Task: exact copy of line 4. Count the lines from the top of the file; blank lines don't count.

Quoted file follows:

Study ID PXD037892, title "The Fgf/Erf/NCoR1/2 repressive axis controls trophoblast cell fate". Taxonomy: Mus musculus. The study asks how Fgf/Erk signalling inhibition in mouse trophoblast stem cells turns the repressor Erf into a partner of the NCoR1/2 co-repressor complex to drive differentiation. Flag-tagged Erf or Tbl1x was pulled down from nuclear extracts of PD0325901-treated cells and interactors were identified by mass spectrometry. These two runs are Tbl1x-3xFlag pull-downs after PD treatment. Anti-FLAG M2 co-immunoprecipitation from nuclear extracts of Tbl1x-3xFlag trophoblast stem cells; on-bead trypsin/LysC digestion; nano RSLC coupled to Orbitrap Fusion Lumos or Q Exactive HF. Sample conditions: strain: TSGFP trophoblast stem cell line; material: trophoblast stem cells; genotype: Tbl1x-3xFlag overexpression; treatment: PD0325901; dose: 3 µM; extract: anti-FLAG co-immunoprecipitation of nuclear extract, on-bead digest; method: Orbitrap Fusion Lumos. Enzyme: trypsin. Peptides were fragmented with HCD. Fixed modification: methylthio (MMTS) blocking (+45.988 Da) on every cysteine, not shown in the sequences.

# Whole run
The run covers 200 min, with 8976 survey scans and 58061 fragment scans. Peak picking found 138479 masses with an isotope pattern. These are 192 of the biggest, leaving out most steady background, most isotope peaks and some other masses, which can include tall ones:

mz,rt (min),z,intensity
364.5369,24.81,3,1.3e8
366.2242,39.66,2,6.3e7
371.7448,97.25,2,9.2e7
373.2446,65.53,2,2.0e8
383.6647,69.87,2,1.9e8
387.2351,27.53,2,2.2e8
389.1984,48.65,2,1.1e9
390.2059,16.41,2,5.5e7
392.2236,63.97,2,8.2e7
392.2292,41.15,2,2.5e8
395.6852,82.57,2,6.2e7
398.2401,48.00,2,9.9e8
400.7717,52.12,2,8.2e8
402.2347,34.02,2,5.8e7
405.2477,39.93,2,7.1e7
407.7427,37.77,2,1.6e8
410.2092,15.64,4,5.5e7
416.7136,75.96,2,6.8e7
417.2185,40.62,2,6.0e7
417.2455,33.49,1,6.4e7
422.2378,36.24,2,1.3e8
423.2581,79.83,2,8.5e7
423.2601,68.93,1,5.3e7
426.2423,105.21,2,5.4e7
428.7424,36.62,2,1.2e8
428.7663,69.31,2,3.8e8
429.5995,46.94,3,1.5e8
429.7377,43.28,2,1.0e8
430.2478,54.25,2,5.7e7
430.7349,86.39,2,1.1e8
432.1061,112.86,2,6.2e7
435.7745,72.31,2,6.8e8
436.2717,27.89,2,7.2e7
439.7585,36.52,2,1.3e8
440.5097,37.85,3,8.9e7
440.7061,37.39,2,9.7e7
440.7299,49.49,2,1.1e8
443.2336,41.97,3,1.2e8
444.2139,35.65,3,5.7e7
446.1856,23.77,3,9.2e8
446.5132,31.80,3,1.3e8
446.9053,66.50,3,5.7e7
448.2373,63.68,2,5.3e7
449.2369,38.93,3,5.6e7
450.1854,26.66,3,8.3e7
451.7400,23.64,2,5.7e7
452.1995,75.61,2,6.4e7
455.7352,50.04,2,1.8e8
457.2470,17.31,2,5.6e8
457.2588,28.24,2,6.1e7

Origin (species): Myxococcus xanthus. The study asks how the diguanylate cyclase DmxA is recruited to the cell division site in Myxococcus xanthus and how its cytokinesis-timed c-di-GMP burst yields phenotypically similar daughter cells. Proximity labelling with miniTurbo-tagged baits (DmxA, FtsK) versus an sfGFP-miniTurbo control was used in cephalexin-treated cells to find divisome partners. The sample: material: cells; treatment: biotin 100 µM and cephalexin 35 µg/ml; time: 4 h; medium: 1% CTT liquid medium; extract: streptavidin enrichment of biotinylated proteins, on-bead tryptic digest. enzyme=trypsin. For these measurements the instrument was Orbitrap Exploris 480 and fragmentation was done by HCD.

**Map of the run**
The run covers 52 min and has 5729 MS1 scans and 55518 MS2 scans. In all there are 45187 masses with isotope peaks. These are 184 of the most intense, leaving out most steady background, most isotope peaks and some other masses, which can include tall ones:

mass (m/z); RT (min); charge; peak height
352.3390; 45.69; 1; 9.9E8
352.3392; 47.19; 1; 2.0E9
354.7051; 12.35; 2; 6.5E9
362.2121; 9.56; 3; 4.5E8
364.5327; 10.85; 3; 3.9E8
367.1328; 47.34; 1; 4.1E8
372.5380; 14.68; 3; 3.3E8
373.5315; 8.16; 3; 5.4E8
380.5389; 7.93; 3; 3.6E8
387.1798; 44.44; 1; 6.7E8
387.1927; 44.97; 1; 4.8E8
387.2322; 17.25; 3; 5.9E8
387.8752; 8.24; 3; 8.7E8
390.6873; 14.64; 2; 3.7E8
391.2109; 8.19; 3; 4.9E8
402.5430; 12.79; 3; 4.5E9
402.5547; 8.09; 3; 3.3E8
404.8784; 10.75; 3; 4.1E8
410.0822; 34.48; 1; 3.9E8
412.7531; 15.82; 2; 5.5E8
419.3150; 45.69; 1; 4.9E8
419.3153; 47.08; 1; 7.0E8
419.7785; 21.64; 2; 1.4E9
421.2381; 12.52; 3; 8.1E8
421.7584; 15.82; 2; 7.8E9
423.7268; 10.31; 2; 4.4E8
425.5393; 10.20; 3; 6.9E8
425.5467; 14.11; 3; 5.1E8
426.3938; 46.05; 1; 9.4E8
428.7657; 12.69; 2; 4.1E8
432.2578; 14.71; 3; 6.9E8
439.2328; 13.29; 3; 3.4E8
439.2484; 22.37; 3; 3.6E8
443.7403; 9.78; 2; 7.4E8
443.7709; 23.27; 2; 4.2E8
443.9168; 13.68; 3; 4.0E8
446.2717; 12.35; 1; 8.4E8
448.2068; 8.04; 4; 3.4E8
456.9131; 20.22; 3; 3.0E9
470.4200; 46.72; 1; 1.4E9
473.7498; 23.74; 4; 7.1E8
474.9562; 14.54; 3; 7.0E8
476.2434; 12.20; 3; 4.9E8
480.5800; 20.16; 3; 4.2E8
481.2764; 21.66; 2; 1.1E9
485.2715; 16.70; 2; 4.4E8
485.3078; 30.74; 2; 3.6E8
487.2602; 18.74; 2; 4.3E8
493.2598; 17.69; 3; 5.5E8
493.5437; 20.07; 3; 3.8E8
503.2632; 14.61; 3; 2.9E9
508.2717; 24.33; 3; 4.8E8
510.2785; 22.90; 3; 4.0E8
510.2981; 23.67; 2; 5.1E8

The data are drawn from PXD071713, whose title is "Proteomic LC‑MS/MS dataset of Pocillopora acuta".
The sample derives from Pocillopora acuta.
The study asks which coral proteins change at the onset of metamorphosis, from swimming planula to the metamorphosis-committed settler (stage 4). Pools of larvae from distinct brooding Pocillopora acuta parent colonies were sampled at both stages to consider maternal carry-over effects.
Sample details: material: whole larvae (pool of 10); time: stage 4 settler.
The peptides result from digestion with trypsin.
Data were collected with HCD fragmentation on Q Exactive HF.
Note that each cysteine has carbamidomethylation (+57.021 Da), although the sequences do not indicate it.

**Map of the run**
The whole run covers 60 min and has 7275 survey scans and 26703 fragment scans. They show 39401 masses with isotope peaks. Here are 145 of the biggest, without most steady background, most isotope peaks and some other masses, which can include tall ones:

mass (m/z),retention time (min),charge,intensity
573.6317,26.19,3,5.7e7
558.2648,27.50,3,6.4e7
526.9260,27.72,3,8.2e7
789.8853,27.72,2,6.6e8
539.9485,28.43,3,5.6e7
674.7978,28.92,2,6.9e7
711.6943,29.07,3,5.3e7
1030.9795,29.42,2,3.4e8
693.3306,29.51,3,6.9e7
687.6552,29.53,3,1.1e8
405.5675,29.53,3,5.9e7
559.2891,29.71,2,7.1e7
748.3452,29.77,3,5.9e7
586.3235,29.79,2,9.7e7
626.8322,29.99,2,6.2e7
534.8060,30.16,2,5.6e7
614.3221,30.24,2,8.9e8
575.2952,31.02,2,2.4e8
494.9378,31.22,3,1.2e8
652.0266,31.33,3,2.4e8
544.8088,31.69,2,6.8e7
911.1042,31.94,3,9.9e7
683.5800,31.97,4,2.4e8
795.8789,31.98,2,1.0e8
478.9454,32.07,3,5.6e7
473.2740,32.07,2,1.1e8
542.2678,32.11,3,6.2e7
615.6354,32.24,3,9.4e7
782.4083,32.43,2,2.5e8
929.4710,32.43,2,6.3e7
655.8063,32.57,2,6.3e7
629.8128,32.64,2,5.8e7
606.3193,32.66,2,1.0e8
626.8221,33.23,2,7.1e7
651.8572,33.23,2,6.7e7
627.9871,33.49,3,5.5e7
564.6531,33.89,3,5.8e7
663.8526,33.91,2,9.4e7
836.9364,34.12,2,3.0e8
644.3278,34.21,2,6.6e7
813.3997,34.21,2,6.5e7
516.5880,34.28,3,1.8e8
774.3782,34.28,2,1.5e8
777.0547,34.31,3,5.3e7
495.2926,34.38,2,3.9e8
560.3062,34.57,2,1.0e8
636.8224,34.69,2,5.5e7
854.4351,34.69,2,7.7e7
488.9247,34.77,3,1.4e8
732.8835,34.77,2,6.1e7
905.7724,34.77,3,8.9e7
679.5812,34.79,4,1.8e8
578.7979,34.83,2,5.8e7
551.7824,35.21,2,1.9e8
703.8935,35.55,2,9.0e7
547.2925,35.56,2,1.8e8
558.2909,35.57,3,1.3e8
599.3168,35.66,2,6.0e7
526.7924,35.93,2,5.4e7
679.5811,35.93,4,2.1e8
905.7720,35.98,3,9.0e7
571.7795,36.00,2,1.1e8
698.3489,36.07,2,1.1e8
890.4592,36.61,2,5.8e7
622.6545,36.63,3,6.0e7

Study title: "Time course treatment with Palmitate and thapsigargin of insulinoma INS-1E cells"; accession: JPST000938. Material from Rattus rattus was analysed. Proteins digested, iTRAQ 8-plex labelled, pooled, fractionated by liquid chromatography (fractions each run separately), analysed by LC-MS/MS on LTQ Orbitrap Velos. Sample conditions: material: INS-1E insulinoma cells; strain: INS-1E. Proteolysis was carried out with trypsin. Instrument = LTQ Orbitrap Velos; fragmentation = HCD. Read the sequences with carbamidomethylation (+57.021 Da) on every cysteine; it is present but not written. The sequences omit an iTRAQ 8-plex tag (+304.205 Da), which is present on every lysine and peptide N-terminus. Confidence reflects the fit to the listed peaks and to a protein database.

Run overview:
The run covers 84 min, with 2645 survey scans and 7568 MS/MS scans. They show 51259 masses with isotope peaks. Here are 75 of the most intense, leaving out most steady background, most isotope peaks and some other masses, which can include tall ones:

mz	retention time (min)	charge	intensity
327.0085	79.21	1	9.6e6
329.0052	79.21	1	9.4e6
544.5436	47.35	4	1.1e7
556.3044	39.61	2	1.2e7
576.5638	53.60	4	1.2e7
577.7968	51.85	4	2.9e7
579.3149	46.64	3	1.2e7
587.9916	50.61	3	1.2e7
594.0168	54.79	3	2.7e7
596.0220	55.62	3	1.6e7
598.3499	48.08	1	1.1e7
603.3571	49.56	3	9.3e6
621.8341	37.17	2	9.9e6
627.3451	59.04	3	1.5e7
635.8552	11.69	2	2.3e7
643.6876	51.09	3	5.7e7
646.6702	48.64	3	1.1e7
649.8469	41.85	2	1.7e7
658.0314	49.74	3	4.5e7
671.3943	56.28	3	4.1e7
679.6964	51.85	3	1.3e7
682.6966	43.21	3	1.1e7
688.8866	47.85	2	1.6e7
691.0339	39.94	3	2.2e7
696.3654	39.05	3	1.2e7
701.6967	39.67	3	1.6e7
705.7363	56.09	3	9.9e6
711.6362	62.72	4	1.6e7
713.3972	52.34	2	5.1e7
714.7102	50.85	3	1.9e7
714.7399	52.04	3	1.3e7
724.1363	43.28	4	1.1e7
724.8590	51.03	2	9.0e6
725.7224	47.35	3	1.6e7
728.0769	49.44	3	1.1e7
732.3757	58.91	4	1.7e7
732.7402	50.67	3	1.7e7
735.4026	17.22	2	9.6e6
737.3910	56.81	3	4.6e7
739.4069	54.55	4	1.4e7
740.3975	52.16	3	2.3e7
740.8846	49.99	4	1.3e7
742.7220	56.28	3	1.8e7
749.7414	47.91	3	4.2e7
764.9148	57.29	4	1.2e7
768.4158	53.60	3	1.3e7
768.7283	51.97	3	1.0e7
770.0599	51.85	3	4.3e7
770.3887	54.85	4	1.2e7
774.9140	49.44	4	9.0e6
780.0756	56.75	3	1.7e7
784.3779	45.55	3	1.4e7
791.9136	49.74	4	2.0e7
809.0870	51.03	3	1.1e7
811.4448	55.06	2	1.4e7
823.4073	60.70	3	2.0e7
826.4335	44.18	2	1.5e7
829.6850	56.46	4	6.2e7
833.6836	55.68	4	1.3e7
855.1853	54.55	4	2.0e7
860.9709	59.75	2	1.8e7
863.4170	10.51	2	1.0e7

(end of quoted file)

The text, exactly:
mz,rt (min),z,intensity